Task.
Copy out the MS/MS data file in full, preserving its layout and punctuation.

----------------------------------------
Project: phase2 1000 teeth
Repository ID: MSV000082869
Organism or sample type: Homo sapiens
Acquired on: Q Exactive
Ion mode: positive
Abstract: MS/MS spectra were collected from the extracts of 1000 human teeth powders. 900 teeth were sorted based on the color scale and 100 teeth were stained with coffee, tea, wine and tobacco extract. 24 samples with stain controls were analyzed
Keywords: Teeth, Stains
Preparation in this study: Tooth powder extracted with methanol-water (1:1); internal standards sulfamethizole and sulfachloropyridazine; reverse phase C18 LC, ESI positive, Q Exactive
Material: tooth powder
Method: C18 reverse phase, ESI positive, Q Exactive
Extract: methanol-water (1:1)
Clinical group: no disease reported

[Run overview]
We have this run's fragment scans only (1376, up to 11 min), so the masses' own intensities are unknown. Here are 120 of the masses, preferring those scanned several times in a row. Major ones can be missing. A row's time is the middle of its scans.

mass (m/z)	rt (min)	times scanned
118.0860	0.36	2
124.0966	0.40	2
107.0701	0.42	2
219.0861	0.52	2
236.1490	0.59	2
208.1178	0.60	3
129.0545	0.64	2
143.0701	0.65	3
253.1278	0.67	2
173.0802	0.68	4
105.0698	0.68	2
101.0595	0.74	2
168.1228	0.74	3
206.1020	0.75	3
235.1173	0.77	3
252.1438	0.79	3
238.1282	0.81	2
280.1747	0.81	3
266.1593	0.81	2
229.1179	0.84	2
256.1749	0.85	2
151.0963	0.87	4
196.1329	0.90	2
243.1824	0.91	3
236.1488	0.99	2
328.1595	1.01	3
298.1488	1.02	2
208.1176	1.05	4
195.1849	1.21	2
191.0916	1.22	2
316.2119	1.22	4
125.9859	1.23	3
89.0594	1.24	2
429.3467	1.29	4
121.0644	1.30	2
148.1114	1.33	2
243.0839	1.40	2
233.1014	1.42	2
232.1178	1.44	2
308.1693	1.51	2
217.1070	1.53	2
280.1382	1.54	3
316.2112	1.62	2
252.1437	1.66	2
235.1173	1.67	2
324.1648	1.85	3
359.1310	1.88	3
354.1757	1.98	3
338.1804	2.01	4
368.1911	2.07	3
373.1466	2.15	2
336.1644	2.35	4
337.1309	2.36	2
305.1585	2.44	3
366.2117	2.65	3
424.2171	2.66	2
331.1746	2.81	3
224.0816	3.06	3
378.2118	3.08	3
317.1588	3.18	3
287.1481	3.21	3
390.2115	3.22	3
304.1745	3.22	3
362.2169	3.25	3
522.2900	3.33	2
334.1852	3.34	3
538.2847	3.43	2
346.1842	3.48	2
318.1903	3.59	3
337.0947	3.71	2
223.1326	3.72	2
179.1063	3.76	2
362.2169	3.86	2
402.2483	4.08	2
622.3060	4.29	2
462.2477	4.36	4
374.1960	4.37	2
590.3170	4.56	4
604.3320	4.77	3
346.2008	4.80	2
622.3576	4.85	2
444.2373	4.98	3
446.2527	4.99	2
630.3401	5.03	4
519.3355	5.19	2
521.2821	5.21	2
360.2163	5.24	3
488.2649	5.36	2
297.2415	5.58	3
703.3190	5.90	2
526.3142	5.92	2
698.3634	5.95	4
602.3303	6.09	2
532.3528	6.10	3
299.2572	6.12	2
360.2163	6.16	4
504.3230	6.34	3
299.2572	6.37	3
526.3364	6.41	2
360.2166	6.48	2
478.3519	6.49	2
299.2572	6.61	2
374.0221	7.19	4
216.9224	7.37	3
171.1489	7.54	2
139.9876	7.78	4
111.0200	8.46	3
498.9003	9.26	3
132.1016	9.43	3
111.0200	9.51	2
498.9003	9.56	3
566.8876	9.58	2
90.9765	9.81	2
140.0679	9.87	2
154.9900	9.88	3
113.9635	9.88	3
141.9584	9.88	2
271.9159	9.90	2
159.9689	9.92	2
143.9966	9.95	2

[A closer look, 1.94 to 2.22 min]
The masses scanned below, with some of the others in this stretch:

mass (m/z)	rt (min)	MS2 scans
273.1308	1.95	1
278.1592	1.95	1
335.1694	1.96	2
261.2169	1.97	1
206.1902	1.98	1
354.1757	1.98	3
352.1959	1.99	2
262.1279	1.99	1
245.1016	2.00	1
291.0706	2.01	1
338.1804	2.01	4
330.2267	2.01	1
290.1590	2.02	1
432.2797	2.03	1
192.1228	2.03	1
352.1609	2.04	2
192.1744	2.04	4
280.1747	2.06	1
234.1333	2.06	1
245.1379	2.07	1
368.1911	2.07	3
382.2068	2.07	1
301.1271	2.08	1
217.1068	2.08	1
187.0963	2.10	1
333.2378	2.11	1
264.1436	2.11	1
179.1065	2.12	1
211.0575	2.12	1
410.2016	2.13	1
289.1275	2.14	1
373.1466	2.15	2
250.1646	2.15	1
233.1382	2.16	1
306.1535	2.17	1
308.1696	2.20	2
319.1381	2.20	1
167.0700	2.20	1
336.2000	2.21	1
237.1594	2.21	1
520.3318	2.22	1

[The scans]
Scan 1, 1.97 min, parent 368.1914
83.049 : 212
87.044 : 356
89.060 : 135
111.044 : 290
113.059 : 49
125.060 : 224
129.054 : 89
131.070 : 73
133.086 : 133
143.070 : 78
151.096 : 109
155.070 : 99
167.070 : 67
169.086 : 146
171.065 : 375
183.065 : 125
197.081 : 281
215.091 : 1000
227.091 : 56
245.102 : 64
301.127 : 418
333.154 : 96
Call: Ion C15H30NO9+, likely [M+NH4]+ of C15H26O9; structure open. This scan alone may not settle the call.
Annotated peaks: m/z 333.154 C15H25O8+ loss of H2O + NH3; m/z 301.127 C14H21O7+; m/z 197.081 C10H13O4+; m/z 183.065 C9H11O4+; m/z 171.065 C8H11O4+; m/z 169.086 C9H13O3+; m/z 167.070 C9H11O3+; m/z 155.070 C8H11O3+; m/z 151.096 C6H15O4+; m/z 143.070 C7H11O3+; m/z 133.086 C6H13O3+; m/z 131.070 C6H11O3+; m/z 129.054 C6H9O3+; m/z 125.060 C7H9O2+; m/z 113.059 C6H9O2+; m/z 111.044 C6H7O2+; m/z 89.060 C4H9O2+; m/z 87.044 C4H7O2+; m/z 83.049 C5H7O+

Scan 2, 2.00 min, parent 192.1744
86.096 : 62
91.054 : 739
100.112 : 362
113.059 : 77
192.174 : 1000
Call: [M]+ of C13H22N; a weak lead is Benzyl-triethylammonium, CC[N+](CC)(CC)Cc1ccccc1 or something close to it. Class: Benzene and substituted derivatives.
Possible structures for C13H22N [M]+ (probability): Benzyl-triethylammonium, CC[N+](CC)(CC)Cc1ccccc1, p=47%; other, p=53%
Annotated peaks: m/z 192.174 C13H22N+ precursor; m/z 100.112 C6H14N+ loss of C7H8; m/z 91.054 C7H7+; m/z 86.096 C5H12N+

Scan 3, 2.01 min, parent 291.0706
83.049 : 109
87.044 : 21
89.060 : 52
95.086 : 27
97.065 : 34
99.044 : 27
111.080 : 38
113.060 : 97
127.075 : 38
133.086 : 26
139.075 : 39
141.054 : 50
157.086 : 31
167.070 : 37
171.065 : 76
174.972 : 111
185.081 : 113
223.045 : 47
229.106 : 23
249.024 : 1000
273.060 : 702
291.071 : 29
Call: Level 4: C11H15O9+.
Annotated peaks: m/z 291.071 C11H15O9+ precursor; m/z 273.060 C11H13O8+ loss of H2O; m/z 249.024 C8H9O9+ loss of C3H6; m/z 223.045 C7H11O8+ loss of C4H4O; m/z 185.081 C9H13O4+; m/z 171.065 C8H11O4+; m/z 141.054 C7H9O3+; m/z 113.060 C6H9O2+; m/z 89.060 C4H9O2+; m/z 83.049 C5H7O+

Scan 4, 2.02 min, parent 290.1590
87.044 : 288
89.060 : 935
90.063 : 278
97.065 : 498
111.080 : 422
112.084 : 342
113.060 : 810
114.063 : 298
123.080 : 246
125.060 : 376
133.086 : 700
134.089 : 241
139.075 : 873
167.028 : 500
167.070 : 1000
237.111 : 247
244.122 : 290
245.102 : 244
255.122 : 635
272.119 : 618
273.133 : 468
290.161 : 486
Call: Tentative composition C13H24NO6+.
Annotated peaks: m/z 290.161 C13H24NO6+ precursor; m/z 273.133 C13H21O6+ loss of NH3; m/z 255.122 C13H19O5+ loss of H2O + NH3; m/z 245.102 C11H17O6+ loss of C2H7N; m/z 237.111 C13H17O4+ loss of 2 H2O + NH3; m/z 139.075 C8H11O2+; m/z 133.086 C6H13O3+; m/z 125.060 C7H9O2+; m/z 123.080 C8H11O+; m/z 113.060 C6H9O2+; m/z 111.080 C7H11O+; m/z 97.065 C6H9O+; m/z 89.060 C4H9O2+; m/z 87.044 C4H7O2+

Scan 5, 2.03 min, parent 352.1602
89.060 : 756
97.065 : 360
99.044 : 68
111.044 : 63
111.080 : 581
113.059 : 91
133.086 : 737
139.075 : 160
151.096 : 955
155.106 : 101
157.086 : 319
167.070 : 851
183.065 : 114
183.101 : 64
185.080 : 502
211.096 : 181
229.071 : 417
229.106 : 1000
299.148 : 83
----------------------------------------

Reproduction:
Project: phase2 1000 teeth
Repository ID: MSV000082869
Organism or sample type: Homo sapiens
Acquired on: Q Exactive
Ion mode: positive
Abstract: MS/MS spectra were collected from the extracts of 1000 human teeth powders. 900 teeth were sorted based on the color scale and 100 teeth were stained with coffee, tea, wine and tobacco extract. 24 samples with stain controls were analyzed
Keywords: Teeth, Stains
Preparation in this study: Tooth powder extracted with methanol-water (1:1); internal standards sulfamethizole and sulfachloropyridazine; reverse phase C18 LC, ESI positive, Q Exactive
Material: tooth powder
Method: C18 reverse phase, ESI positive, Q Exactive
Extract: methanol-water (1:1)
Clinical group: no disease reported

[Run overview]
We have this run's fragment scans only (1376, up to 11 min), so the masses' own intensities are unknown. Here are 120 of the masses, preferring those scanned several times in a row. Major ones can be missing. A row's time is the middle of its scans.

mass (m/z)	rt (min)	times scanned
118.0860	0.36	2
124.0966	0.40	2
107.0701	0.42	2
219.0861	0.52	2
236.1490	0.59	2
208.1178	0.60	3
129.0545	0.64	2
143.0701	0.65	3
253.1278	0.67	2
173.0802	0.68	4
105.0698	0.68	2
101.0595	0.74	2
168.1228	0.74	3
206.1020	0.75	3
235.1173	0.77	3
252.1438	0.79	3
238.1282	0.81	2
280.1747	0.81	3
266.1593	0.81	2
229.1179	0.84	2
256.1749	0.85	2
151.0963	0.87	4
196.1329	0.90	2
243.1824	0.91	3
236.1488	0.99	2
328.1595	1.01	3
298.1488	1.02	2
208.1176	1.05	4
195.1849	1.21	2
191.0916	1.22	2
316.2119	1.22	4
125.9859	1.23	3
89.0594	1.24	2
429.3467	1.29	4
121.0644	1.30	2
148.1114	1.33	2
243.0839	1.40	2
233.1014	1.42	2
232.1178	1.44	2
308.1693	1.51	2
217.1070	1.53	2
280.1382	1.54	3
316.2112	1.62	2
252.1437	1.66	2
235.1173	1.67	2
324.1648	1.85	3
359.1310	1.88	3
354.1757	1.98	3
338.1804	2.01	4
368.1911	2.07	3
373.1466	2.15	2
336.1644	2.35	4
337.1309	2.36	2
305.1585	2.44	3
366.2117	2.65	3
424.2171	2.66	2
331.1746	2.81	3
224.0816	3.06	3
378.2118	3.08	3
317.1588	3.18	3
287.1481	3.21	3
390.2115	3.22	3
304.1745	3.22	3
362.2169	3.25	3
522.2900	3.33	2
334.1852	3.34	3
538.2847	3.43	2
346.1842	3.48	2
318.1903	3.59	3
337.0947	3.71	2
223.1326	3.72	2
179.1063	3.76	2
362.2169	3.86	2
402.2483	4.08	2
622.3060	4.29	2
462.2477	4.36	4
374.1960	4.37	2
590.3170	4.56	4
604.3320	4.77	3
346.2008	4.80	2
622.3576	4.85	2
444.2373	4.98	3
446.2527	4.99	2
630.3401	5.03	4
519.3355	5.19	2
521.2821	5.21	2
360.2163	5.24	3
488.2649	5.36	2
297.2415	5.58	3
703.3190	5.90	2
526.3142	5.92	2
698.3634	5.95	4
602.3303	6.09	2
532.3528	6.10	3
299.2572	6.12	2
360.2163	6.16	4
504.3230	6.34	3
299.2572	6.37	3
526.3364	6.41	2
360.2166	6.48	2
478.3519	6.49	2
299.2572	6.61	2
374.0221	7.19	4
216.9224	7.37	3
171.1489	7.54	2
139.9876	7.78	4
111.0200	8.46	3
498.9003	9.26	3
132.1016	9.43	3
111.0200	9.51	2
498.9003	9.56	3
566.8876	9.58	2
90.9765	9.81	2
140.0679	9.87	2
154.9900	9.88	3
113.9635	9.88	3
141.9584	9.88	2
271.9159	9.90	2
159.9689	9.92	2
143.9966	9.95	2

[A closer look, 1.94 to 2.22 min]
The masses scanned below, with some of the others in this stretch:

mass (m/z)	rt (min)	MS2 scans
273.1308	1.95	1
278.1592	1.95	1
335.1694	1.96	2
261.2169	1.97	1
206.1902	1.98	1
354.1757	1.98	3
352.1959	1.99	2
262.1279	1.99	1
245.1016	2.00	1
291.0706	2.01	1
338.1804	2.01	4
330.2267	2.01	1
290.1590	2.02	1
432.2797	2.03	1
192.1228	2.03	1
352.1609	2.04	2
192.1744	2.04	4
280.1747	2.06	1
234.1333	2.06	1
245.1379	2.07	1
368.1911	2.07	3
382.2068	2.07	1
301.1271	2.08	1
217.1068	2.08	1
187.0963	2.10	1
333.2378	2.11	1
264.1436	2.11	1
179.1065	2.12	1
211.0575	2.12	1
410.2016	2.13	1
289.1275	2.14	1
373.1466	2.15	2
250.1646	2.15	1
233.1382	2.16	1
306.1535	2.17	1
308.1696	2.20	2
319.1381	2.20	1
167.0700	2.20	1
336.2000	2.21	1
237.1594	2.21	1
520.3318	2.22	1

[The scans]
Scan 1, 1.97 min, parent 368.1914
83.049 : 212
87.044 : 356
89.060 : 135
111.044 : 290
113.059 : 49
125.060 : 224
129.054 : 89
131.070 : 73
133.086 : 133
143.070 : 78
151.096 : 109
155.070 : 99
167.070 : 67
169.086 : 146
171.065 : 375
183.065 : 125
197.081 : 281
215.091 : 1000
227.091 : 56
245.102 : 64
301.127 : 418
333.154 : 96
Call: Ion C15H30NO9+, likely [M+NH4]+ of C15H26O9; structure open. This scan alone may not settle the call.
Annotated peaks: m/z 333.154 C15H25O8+ loss of H2O + NH3; m/z 301.127 C14H21O7+; m/z 197.081 C10H13O4+; m/z 183.065 C9H11O4+; m/z 171.065 C8H11O4+; m/z 169.086 C9H13O3+; m/z 167.070 C9H11O3+; m/z 155.070 C8H11O3+; m/z 151.096 C6H15O4+; m/z 143.070 C7H11O3+; m/z 133.086 C6H13O3+; m/z 131.070 C6H11O3+; m/z 129.054 C6H9O3+; m/z 125.060 C7H9O2+; m/z 113.059 C6H9O2+; m/z 111.044 C6H7O2+; m/z 89.060 C4H9O2+; m/z 87.044 C4H7O2+; m/z 83.049 C5H7O+

Scan 2, 2.00 min, parent 192.1744
86.096 : 62
91.054 : 739
100.112 : 362
113.059 : 77
192.174 : 1000
Call: [M]+ of C13H22N; a weak lead is Benzyl-triethylammonium, CC[N+](CC)(CC)Cc1ccccc1 or something close to it. Class: Benzene and substituted derivatives.
Possible structures for C13H22N [M]+ (probability): Benzyl-triethylammonium, CC[N+](CC)(CC)Cc1ccccc1, p=47%; other, p=53%
Annotated peaks: m/z 192.174 C13H22N+ precursor; m/z 100.112 C6H14N+ loss of C7H8; m/z 91.054 C7H7+; m/z 86.096 C5H12N+

Scan 3, 2.01 min, parent 291.0706
83.049 : 109
87.044 : 21
89.060 : 52
95.086 : 27
97.065 : 34
99.044 : 27
111.080 : 38
113.060 : 97
127.075 : 38
133.086 : 26
139.075 : 39
141.054 : 50
157.086 : 31
167.070 : 37
171.065 : 76
174.972 : 111
185.081 : 113
223.045 : 47
229.106 : 23
249.024 : 1000
273.060 : 702
291.071 : 29
Call: Level 4: C11H15O9+.
Annotated peaks: m/z 291.071 C11H15O9+ precursor; m/z 273.060 C11H13O8+ loss of H2O; m/z 249.024 C8H9O9+ loss of C3H6; m/z 223.045 C7H11O8+ loss of C4H4O; m/z 185.081 C9H13O4+; m/z 171.065 C8H11O4+; m/z 141.054 C7H9O3+; m/z 113.060 C6H9O2+; m/z 89.060 C4H9O2+; m/z 83.049 C5H7O+

Scan 4, 2.02 min, parent 290.1590
87.044 : 288
89.060 : 935
90.063 : 278
97.065 : 498
111.080 : 422
112.084 : 342
113.060 : 810
114.063 : 298
123.080 : 246
125.060 : 376
133.086 : 700
134.089 : 241
139.075 : 873
167.028 : 500
167.070 : 1000
237.111 : 247
244.122 : 290
245.102 : 244
255.122 : 635
272.119 : 618
273.133 : 468
290.161 : 486
Call: Tentative composition C13H24NO6+.
Annotated peaks: m/z 290.161 C13H24NO6+ precursor; m/z 273.133 C13H21O6+ loss of NH3; m/z 255.122 C13H19O5+ loss of H2O + NH3; m/z 245.102 C11H17O6+ loss of C2H7N; m/z 237.111 C13H17O4+ loss of 2 H2O + NH3; m/z 139.075 C8H11O2+; m/z 133.086 C6H13O3+; m/z 125.060 C7H9O2+; m/z 123.080 C8H11O+; m/z 113.060 C6H9O2+; m/z 111.080 C7H11O+; m/z 97.065 C6H9O+; m/z 89.060 C4H9O2+; m/z 87.044 C4H7O2+

Scan 5, 2.03 min, parent 352.1602
89.060 : 756
97.065 : 360
99.044 : 68
111.044 : 63
111.080 : 581
113.059 : 91
133.086 : 737
139.075 : 160
151.096 : 955
155.106 : 101
157.086 : 319
167.070 : 851
183.065 : 114
183.101 : 64
185.080 : 502
211.096 : 181
229.071 : 417
229.106 : 1000
299.148 : 83